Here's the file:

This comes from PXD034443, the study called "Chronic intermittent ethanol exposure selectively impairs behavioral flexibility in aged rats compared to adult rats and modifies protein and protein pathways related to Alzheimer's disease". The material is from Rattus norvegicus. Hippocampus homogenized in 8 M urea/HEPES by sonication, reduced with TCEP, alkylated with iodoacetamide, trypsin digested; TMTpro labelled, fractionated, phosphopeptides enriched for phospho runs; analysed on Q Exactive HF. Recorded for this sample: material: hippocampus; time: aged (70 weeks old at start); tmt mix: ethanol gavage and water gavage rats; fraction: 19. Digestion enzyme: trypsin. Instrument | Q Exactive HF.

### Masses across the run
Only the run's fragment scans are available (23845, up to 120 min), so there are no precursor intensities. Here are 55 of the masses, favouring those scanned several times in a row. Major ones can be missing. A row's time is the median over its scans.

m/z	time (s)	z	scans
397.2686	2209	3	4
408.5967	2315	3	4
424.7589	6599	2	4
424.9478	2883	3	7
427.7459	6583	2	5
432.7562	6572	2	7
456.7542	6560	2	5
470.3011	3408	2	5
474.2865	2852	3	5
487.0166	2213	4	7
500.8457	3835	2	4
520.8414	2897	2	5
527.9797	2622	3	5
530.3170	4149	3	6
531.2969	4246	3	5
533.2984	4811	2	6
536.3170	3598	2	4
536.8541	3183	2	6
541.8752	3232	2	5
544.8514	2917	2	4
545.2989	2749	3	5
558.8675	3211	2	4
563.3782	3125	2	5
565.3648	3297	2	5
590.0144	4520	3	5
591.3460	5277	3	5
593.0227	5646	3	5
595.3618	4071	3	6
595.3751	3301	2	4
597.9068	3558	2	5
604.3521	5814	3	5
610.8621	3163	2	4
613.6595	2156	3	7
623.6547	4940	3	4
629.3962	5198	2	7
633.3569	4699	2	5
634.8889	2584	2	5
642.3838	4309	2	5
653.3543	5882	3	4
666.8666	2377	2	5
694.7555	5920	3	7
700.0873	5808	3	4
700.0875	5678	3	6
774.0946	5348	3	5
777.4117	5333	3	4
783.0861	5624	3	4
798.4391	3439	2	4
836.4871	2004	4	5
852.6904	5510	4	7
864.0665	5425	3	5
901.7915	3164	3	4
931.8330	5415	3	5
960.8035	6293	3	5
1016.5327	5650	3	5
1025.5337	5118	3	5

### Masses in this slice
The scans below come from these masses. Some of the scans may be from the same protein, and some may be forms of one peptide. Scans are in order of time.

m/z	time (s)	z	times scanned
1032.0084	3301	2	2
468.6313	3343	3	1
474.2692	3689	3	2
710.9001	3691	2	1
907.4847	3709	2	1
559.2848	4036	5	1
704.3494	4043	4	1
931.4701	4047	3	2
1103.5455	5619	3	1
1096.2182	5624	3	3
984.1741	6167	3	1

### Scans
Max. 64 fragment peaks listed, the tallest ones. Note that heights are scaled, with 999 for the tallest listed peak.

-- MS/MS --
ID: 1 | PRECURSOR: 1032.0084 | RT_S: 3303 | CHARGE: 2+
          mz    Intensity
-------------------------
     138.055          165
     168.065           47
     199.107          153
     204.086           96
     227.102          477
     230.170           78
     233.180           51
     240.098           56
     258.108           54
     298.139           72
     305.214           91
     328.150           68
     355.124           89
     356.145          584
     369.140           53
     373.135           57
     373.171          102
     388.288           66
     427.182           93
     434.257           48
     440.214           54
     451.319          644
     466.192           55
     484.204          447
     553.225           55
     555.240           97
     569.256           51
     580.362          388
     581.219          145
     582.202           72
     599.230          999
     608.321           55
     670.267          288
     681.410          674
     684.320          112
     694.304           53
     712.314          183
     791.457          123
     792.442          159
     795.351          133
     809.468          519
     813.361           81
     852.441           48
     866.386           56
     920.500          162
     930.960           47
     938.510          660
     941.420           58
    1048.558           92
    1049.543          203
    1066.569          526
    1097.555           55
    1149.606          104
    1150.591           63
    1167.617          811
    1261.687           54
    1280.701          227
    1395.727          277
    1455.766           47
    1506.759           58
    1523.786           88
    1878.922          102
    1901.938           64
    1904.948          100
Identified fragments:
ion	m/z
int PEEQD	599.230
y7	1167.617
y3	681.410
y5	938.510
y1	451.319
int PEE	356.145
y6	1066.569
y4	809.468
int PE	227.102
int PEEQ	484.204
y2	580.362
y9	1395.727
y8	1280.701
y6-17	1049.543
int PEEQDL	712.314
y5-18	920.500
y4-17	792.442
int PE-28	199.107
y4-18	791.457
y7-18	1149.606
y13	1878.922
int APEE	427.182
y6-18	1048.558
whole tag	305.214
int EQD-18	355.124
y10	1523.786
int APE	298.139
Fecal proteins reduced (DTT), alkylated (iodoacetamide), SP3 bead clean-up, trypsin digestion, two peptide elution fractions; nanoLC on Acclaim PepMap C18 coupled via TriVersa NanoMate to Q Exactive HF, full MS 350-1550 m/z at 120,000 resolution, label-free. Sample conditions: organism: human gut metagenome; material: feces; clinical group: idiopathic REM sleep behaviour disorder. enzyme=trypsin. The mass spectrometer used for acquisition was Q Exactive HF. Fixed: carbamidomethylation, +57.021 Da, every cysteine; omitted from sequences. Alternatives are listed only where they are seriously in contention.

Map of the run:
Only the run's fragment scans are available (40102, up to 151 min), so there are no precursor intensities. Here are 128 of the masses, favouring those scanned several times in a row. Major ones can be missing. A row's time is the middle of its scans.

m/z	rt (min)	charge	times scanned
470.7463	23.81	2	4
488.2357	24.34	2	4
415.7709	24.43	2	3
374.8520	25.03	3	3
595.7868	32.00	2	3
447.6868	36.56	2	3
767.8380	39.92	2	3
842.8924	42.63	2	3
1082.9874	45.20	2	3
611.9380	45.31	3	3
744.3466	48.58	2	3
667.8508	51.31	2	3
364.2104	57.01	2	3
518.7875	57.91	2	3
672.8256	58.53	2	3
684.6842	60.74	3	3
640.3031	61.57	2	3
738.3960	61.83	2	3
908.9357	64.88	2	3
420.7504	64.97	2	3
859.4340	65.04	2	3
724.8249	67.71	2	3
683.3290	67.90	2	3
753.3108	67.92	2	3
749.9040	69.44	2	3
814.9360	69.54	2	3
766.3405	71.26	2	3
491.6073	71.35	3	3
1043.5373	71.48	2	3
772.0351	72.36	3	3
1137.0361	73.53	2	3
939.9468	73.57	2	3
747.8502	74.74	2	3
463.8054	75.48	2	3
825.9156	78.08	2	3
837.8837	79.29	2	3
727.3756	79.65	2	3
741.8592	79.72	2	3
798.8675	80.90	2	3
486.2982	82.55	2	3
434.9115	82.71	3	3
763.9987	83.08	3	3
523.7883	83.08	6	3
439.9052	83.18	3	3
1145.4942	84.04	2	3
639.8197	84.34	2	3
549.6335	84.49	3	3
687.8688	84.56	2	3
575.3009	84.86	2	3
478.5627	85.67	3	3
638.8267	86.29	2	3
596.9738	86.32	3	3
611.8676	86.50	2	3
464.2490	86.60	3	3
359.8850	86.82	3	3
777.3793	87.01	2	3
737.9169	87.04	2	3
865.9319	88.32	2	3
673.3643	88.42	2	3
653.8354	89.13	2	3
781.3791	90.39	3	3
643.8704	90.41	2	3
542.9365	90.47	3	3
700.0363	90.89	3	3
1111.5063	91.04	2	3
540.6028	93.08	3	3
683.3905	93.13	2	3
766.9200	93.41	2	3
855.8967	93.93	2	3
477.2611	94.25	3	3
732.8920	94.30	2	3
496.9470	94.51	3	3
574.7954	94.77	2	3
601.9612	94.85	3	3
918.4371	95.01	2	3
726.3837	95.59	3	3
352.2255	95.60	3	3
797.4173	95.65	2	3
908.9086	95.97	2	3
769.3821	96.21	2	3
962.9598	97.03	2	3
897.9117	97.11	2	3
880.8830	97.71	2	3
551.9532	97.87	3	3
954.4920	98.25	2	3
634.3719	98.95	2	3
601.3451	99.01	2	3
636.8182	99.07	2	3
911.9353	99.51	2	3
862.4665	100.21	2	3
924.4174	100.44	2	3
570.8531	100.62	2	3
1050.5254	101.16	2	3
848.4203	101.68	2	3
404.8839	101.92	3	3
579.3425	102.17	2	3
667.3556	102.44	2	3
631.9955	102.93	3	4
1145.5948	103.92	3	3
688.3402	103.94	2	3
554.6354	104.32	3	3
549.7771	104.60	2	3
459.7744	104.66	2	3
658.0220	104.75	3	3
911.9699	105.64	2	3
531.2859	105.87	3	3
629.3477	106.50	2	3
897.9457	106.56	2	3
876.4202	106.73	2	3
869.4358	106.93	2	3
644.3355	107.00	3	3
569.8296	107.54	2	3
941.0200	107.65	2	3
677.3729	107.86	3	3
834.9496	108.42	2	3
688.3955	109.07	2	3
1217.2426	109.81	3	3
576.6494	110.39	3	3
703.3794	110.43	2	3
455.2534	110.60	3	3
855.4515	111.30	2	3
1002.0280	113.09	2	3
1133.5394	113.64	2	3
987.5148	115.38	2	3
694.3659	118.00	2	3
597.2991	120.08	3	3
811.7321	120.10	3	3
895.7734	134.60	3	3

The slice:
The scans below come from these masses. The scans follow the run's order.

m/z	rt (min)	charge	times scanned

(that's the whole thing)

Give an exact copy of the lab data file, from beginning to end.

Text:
This comes from PXD034443, the study called "Chronic intermittent ethanol exposure selectively impairs behavioral flexibility in aged rats compared to adult rats and modifies protein and protein pathways related to Alzheimer's disease". The material is from Rattus norvegicus. Hippocampus homogenized in 8 M urea/HEPES by sonication, reduced with TCEP, alkylated with iodoacetamide, trypsin digested; TMTpro labelled, fractionated, phosphopeptides enriched for phospho runs; analysed on Q Exactive HF. Recorded for this sample: material: hippocampus; time: aged (70 weeks old at start); tmt mix: ethanol gavage and water gavage rats; fraction: 19. Digestion enzyme: trypsin. Instrument | Q Exactive HF.

### Masses across the run
Only the run's fragment scans are available (23845, up to 120 min), so there are no precursor intensities. Here are 55 of the masses, favouring those scanned several times in a row. Major ones can be missing. A row's time is the median over its scans.

m/z	time (s)	z	scans
397.2686	2209	3	4
408.5967	2315	3	4
424.7589	6599	2	4
424.9478	2883	3	7
427.7459	6583	2	5
432.7562	6572	2	7
456.7542	6560	2	5
470.3011	3408	2	5
474.2865	2852	3	5
487.0166	2213	4	7
500.8457	3835	2	4
520.8414	2897	2	5
527.9797	2622	3	5
530.3170	4149	3	6
531.2969	4246	3	5
533.2984	4811	2	6
536.3170	3598	2	4
536.8541	3183	2	6
541.8752	3232	2	5
544.8514	2917	2	4
545.2989	2749	3	5
558.8675	3211	2	4
563.3782	3125	2	5
565.3648	3297	2	5
590.0144	4520	3	5
591.3460	5277	3	5
593.0227	5646	3	5
595.3618	4071	3	6
595.3751	3301	2	4
597.9068	3558	2	5
604.3521	5814	3	5
610.8621	3163	2	4
613.6595	2156	3	7
623.6547	4940	3	4
629.3962	5198	2	7
633.3569	4699	2	5
634.8889	2584	2	5
642.3838	4309	2	5
653.3543	5882	3	4
666.8666	2377	2	5
694.7555	5920	3	7
700.0873	5808	3	4
700.0875	5678	3	6
774.0946	5348	3	5
777.4117	5333	3	4
783.0861	5624	3	4
798.4391	3439	2	4
836.4871	2004	4	5
852.6904	5510	4	7
864.0665	5425	3	5
901.7915	3164	3	4
931.8330	5415	3	5
960.8035	6293	3	5
1016.5327	5650	3	5
1025.5337	5118	3	5

### Masses in this slice
The scans below come from these masses. Some of the scans may be from the same protein, and some may be forms of one peptide. Scans are in order of time.

m/z	time (s)	z	times scanned
1032.0084	3301	2	2
468.6313	3343	3	1
474.2692	3689	3	2
710.9001	3691	2	1
907.4847	3709	2	1
559.2848	4036	5	1
704.3494	4043	4	1
931.4701	4047	3	2
1103.5455	5619	3	1
1096.2182	5624	3	3
984.1741	6167	3	1

### Scans
Max. 64 fragment peaks listed, the tallest ones. Note that heights are scaled, with 999 for the tallest listed peak.

-- MS/MS --
ID: 1 | PRECURSOR: 1032.0084 | RT_S: 3303 | CHARGE: 2+
          mz    Intensity
-------------------------
     138.055          165
     168.065           47
     199.107          153
     204.086           96
     227.102          477
     230.170           78
     233.180           51
     240.098           56
     258.108           54
     298.139           72
     305.214           91
     328.150           68
     355.124           89
     356.145          584
     369.140           53
     373.135           57
     373.171          102
     388.288           66
     427.182           93
     434.257           48
     440.214           54
     451.319          644
     466.192           55
     484.204          447
     553.225           55
     555.240           97
     569.256           51
     580.362          388
     581.219          145
     582.202           72
     599.230          999
     608.321           55
     670.267          288
     681.410          674
     684.320          112
     694.304           53
     712.314          183
     791.457          123
     792.442          159
     795.351          133
     809.468          519
     813.361           81
     852.441           48
     866.386           56
     920.500          162
     930.960           47
     938.510          660
     941.420           58
    1048.558           92
    1049.543          203
    1066.569          526
    1097.555           55
    1149.606          104
    1150.591           63
    1167.617          811
    1261.687           54
    1280.701          227
    1395.727          277
    1455.766           47
    1506.759           58
    1523.786           88
    1878.922          102
    1901.938           64
    1904.948          100
Identified fragments:
ion	m/z
int PEEQD	599.230
y7	1167.617
y3	681.410
y5	938.510
y1	451.319
int PEE	356.145
y6	1066.569
y4	809.468
int PE	227.102
int PEEQ	484.204
y2	580.362
y9	1395.727
y8	1280.701
y6-17	1049.543
int PEEQDL	712.314
y5-18	920.500
y4-17	792.442
int PE-28	199.107
y4-18	791.457
y7-18	1149.606
y13	1878.922
int APEE	427.182
y6-18	1048.558
whole tag	305.214
int EQD-18	355.124
y10	1523.786
int APE	298.139
Fecal proteins reduced (DTT), alkylated (iodoacetamide), SP3 bead clean-up, trypsin digestion, two peptide elution fractions; nanoLC on Acclaim PepMap C18 coupled via TriVersa NanoMate to Q Exactive HF, full MS 350-1550 m/z at 120,000 resolution, label-free. Sample conditions: organism: human gut metagenome; material: feces; clinical group: idiopathic REM sleep behaviour disorder. enzyme=trypsin. The mass spectrometer used for acquisition was Q Exactive HF. Fixed: carbamidomethylation, +57.021 Da, every cysteine; omitted from sequences. Alternatives are listed only where they are seriously in contention.

Map of the run:
Only the run's fragment scans are available (40102, up to 151 min), so there are no precursor intensities. Here are 128 of the masses, favouring those scanned several times in a row. Major ones can be missing. A row's time is the middle of its scans.

m/z	rt (min)	charge	times scanned
470.7463	23.81	2	4
488.2357	24.34	2	4
415.7709	24.43	2	3
374.8520	25.03	3	3
595.7868	32.00	2	3
447.6868	36.56	2	3
767.8380	39.92	2	3
842.8924	42.63	2	3
1082.9874	45.20	2	3
611.9380	45.31	3	3
744.3466	48.58	2	3
667.8508	51.31	2	3
364.2104	57.01	2	3
518.7875	57.91	2	3
672.8256	58.53	2	3
684.6842	60.74	3	3
640.3031	61.57	2	3
738.3960	61.83	2	3
908.9357	64.88	2	3
420.7504	64.97	2	3
859.4340	65.04	2	3
724.8249	67.71	2	3
683.3290	67.90	2	3
753.3108	67.92	2	3
749.9040	69.44	2	3
814.9360	69.54	2	3
766.3405	71.26	2	3
491.6073	71.35	3	3
1043.5373	71.48	2	3
772.0351	72.36	3	3
1137.0361	73.53	2	3
939.9468	73.57	2	3
747.8502	74.74	2	3
463.8054	75.48	2	3
825.9156	78.08	2	3
837.8837	79.29	2	3
727.3756	79.65	2	3
741.8592	79.72	2	3
798.8675	80.90	2	3
486.2982	82.55	2	3
434.9115	82.71	3	3
763.9987	83.08	3	3
523.7883	83.08	6	3
439.9052	83.18	3	3
1145.4942	84.04	2	3
639.8197	84.34	2	3
549.6335	84.49	3	3
687.8688	84.56	2	3
575.3009	84.86	2	3
478.5627	85.67	3	3
638.8267	86.29	2	3
596.9738	86.32	3	3
611.8676	86.50	2	3
464.2490	86.60	3	3
359.8850	86.82	3	3
777.3793	87.01	2	3
737.9169	87.04	2	3
865.9319	88.32	2	3
673.3643	88.42	2	3
653.8354	89.13	2	3
781.3791	90.39	3	3
643.8704	90.41	2	3
542.9365	90.47	3	3
700.0363	90.89	3	3
1111.5063	91.04	2	3
540.6028	93.08	3	3
683.3905	93.13	2	3
766.9200	93.41	2	3
855.8967	93.93	2	3
477.2611	94.25	3	3
732.8920	94.30	2	3
496.9470	94.51	3	3
574.7954	94.77	2	3
601.9612	94.85	3	3
918.4371	95.01	2	3
726.3837	95.59	3	3
352.2255	95.60	3	3
797.4173	95.65	2	3
908.9086	95.97	2	3
769.3821	96.21	2	3
962.9598	97.03	2	3
897.9117	97.11	2	3
880.8830	97.71	2	3
551.9532	97.87	3	3
954.4920	98.25	2	3
634.3719	98.95	2	3
601.3451	99.01	2	3
636.8182	99.07	2	3
911.9353	99.51	2	3
862.4665	100.21	2	3
924.4174	100.44	2	3
570.8531	100.62	2	3
1050.5254	101.16	2	3
848.4203	101.68	2	3
404.8839	101.92	3	3
579.3425	102.17	2	3
667.3556	102.44	2	3
631.9955	102.93	3	4
1145.5948	103.92	3	3
688.3402	103.94	2	3
554.6354	104.32	3	3
549.7771	104.60	2	3
459.7744	104.66	2	3
658.0220	104.75	3	3
911.9699	105.64	2	3
531.2859	105.87	3	3
629.3477	106.50	2	3
897.9457	106.56	2	3
876.4202	106.73	2	3
869.4358	106.93	2	3
644.3355	107.00	3	3
569.8296	107.54	2	3
941.0200	107.65	2	3
677.3729	107.86	3	3
834.9496	108.42	2	3
688.3955	109.07	2	3
1217.2426	109.81	3	3
576.6494	110.39	3	3
703.3794	110.43	2	3
455.2534	110.60	3	3
855.4515	111.30	2	3
1002.0280	113.09	2	3
1133.5394	113.64	2	3
987.5148	115.38	2	3
694.3659	118.00	2	3
597.2991	120.08	3	3
811.7321	120.10	3	3
895.7734	134.60	3	3

The slice:
The scans below come from these masses. The scans follow the run's order.

m/z	rt (min)	charge	times scanned